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Opinion: And Now for Something Easy, Like Tax Reform

Legislation will need Democratic votes to succeed

Treasury Secretary Steven Mnuchin on Friday declared himself “100 percent confident” that lawmakers and the White House will strike a debt ceiling-hiking deal next month. (Tom Williams/CQ Roll Call)
Treasury Secretary Steven Mnuchin on Friday declared himself “100 percent confident” that lawmakers and the White House will strike a debt ceiling-hiking deal next month. (Tom Williams/CQ Roll Call)

Health care reform did not go well for the White House last week. OK, it blew up. But Treasury Secretary Steve Mnuchin is still bullish about getting tax reform passed and signed by August. 

“Health care and tax reform are two very different things,” he told Mike Allen of Axios last Friday, hours before the Obamacare vote was canceled amid GOP infighting. “Health care is a very complicated issue … in many ways, [tax reform] is a lot simpler. It really is.”

Really? Tax reform being simpler than health care reform, or simpler than anything at all, would probably come as news to anyone who has tried to pass tax reform recently. The entire federal government runs through the tax code, as does every American’s paycheck. Every revenue-related law in the past 30 years is embedded in the code, as is every legislative perk, favor and penalty for the last three decades.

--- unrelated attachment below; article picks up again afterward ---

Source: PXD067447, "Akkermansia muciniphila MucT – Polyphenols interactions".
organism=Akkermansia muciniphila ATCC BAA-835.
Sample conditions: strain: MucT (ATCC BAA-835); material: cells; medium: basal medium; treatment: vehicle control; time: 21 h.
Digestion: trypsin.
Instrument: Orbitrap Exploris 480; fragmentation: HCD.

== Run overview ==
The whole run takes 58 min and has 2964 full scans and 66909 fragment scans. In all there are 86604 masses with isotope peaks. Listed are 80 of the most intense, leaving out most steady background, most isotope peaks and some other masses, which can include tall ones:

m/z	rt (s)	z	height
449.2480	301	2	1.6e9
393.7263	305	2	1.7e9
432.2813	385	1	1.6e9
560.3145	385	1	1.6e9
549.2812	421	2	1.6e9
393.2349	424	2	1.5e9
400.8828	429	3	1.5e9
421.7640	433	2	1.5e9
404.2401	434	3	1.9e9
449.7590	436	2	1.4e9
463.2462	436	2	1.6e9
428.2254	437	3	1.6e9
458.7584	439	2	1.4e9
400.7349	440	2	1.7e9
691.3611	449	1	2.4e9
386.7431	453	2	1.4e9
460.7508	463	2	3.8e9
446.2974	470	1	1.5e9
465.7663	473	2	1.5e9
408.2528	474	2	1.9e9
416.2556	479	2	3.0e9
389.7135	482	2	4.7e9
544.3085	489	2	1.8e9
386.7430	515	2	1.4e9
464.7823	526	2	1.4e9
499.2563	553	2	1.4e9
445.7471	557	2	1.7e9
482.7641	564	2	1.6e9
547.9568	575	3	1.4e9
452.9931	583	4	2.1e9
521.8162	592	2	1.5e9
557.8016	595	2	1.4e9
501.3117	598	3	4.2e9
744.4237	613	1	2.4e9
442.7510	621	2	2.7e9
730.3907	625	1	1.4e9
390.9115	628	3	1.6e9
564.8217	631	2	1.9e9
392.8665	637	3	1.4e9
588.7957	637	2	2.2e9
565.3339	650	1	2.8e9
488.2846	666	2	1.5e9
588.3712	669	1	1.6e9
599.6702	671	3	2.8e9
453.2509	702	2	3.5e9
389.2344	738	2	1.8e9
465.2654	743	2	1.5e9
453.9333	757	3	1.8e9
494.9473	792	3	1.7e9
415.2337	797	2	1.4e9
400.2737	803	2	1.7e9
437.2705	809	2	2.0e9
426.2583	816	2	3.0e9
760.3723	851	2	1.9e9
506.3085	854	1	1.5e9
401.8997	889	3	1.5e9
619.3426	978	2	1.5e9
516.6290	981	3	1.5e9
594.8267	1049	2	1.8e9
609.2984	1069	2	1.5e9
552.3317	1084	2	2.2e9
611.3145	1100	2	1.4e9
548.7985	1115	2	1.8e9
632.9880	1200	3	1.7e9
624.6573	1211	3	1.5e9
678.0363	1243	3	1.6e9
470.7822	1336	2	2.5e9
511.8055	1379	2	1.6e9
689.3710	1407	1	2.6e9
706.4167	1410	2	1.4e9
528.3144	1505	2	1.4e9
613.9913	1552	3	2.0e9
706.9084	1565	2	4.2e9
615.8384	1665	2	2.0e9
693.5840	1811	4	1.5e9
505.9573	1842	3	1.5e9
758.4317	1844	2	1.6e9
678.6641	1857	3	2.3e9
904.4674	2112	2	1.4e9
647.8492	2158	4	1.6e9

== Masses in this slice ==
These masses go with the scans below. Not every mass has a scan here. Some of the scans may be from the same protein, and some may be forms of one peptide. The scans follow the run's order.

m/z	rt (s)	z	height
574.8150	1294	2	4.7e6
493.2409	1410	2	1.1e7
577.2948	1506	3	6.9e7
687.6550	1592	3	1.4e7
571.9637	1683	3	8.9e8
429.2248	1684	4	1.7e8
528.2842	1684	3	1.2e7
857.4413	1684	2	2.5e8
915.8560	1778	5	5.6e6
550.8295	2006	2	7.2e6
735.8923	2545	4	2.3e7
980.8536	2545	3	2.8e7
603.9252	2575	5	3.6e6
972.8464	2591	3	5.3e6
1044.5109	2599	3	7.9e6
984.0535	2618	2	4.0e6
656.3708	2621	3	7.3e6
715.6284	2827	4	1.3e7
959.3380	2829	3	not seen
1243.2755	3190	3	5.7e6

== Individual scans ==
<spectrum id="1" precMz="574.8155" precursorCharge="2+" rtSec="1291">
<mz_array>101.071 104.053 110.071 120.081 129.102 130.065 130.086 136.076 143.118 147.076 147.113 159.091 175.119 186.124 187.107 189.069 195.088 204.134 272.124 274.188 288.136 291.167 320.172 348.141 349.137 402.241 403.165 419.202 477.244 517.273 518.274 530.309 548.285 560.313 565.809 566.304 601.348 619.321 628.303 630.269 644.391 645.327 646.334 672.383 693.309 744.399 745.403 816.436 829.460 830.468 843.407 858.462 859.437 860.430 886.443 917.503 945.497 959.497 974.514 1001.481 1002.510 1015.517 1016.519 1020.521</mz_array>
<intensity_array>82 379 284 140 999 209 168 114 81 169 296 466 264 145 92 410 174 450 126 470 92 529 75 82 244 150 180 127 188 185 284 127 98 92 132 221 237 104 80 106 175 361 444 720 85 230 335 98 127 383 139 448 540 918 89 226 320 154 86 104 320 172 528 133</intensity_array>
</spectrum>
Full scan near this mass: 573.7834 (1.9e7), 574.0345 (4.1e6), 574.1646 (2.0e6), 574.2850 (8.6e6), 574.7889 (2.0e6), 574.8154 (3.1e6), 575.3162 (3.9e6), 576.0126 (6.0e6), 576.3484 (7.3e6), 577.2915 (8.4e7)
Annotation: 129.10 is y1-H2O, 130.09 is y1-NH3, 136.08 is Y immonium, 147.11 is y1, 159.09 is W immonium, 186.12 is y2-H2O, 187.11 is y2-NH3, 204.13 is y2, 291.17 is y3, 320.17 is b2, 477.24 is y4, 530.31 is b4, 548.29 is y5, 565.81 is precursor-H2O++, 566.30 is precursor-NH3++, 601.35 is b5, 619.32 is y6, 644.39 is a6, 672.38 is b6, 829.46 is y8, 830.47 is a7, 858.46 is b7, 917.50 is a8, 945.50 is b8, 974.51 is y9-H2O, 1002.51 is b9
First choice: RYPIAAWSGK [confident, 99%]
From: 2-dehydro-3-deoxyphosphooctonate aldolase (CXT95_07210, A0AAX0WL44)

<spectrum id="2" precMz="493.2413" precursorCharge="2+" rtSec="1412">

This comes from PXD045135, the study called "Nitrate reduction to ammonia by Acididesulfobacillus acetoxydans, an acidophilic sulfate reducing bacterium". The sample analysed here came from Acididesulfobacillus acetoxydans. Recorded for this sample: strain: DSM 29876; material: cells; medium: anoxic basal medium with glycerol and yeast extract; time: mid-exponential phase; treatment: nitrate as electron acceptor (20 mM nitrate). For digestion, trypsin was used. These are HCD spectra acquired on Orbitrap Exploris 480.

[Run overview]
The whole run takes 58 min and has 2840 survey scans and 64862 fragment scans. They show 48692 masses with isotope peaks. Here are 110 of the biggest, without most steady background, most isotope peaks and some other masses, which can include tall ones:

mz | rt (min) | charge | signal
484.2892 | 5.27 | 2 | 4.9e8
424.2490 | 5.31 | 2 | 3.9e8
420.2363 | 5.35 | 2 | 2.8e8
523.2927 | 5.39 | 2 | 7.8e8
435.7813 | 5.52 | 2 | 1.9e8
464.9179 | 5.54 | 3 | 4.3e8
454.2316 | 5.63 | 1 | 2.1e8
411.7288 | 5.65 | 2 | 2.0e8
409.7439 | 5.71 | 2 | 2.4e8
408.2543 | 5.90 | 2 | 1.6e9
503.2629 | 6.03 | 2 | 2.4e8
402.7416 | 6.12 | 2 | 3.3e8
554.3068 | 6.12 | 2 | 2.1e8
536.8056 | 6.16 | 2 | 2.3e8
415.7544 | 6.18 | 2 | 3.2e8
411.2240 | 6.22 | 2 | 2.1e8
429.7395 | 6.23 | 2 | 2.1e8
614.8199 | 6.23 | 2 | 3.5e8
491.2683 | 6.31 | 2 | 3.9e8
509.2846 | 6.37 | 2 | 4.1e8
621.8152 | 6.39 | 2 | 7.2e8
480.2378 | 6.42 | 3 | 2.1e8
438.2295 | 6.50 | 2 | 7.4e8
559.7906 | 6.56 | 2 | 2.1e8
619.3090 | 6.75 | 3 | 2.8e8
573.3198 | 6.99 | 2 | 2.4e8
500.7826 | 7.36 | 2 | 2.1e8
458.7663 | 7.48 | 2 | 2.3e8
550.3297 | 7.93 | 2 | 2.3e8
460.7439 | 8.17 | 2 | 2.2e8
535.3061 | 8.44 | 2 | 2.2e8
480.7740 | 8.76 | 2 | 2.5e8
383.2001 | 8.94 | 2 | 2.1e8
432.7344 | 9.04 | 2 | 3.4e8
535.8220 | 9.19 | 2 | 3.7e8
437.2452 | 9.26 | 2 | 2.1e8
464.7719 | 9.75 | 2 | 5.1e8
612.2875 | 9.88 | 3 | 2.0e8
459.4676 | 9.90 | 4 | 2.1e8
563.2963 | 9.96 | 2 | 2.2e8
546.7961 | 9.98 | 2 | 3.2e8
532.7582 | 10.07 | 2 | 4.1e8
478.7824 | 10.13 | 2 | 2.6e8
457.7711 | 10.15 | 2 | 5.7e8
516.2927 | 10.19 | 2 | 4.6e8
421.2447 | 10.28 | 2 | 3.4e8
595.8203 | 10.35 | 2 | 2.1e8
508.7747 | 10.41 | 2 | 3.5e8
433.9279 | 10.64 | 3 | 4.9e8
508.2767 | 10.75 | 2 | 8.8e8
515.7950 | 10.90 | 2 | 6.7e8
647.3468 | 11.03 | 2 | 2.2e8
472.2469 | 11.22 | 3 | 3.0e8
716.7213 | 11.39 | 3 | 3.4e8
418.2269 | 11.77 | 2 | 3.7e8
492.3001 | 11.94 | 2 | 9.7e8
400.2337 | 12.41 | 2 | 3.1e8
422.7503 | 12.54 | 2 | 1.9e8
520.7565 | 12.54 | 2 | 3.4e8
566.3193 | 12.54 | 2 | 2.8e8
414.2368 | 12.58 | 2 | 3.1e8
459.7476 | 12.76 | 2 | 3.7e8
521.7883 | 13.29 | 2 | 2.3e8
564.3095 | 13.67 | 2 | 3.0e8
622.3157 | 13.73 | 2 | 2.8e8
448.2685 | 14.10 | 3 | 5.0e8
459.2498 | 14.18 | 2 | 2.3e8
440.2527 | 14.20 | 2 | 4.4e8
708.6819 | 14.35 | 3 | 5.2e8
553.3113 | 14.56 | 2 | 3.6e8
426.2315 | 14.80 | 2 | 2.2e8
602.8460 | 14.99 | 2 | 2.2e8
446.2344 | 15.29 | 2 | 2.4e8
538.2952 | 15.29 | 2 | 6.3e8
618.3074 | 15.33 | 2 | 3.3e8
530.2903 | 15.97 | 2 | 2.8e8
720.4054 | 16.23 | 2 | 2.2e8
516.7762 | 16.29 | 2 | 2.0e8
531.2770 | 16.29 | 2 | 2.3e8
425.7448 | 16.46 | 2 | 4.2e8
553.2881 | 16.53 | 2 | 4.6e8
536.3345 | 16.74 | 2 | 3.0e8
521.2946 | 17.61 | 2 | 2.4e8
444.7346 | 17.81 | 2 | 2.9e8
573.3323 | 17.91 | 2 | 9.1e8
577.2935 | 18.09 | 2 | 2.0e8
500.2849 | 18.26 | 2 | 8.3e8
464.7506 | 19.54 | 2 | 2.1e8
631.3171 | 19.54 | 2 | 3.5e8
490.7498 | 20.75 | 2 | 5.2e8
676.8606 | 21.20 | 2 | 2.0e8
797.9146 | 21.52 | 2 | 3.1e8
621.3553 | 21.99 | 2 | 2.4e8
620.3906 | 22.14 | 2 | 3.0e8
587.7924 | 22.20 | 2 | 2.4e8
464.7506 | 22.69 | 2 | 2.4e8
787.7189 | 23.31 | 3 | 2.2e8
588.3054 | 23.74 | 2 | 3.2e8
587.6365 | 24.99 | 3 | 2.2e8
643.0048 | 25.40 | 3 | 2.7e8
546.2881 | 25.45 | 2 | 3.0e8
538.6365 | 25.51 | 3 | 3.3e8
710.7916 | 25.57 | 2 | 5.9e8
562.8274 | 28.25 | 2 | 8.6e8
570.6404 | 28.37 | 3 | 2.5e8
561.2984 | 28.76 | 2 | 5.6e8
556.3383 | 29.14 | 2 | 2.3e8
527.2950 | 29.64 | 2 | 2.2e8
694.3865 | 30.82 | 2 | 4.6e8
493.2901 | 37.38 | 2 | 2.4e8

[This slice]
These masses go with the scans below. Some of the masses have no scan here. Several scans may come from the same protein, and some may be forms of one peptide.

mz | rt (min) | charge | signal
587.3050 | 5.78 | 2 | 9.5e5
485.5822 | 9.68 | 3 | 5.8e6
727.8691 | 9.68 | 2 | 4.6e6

And those tax breaks everybody hates — who do you think put them there? The people in charge of getting rid of them now.

The sheer complexity of tax reform, along with the disincentives for doing it, are the reasons it hasn’t happened since 1986, when President Ronald Reagan joined forces with Dan Rostenkowski, the Democratic chairman of the House Ways and Means Committee, and overhauled the tax code. The effort was bipartisan, complicated, and according to nearly everyone in Washington at the time, doomed to failure.

But Reagan and Rostenkowski did get it done, and it’s instructive to see what it took for them to make “the impossible become the inevitable,” as The Washington Post described it at the time.

First, it took Reagan time, a lot of time, to build an effective coalition and to keep it together. He first identified tax reform as a goal in his State of the Union address in January 1984, but it would be nearly two years later, when he finally signed the bill into law.

It also took a genuine bipartisan effort to even hope to pass such a huge bill, which the iconic book “Showdown at Gucci Gulch” recounts in exhaustive detail. Although Republicans controlled the Senate, Democrats controlled the House. Regional politics were different then, but Reagan faced the same reality as Trump faced with health care — he couldn’t get a major reform done with just the votes in his own party.

To get Democrats to deal on lowering tax rates, Reagan had to do more than simply ask them to agree with him. He had to make major concessions to bring them to the table and keep them there. That meant eliminating major loopholes for GOP-friendly businesses and ending income taxes for the lowest-income Americans.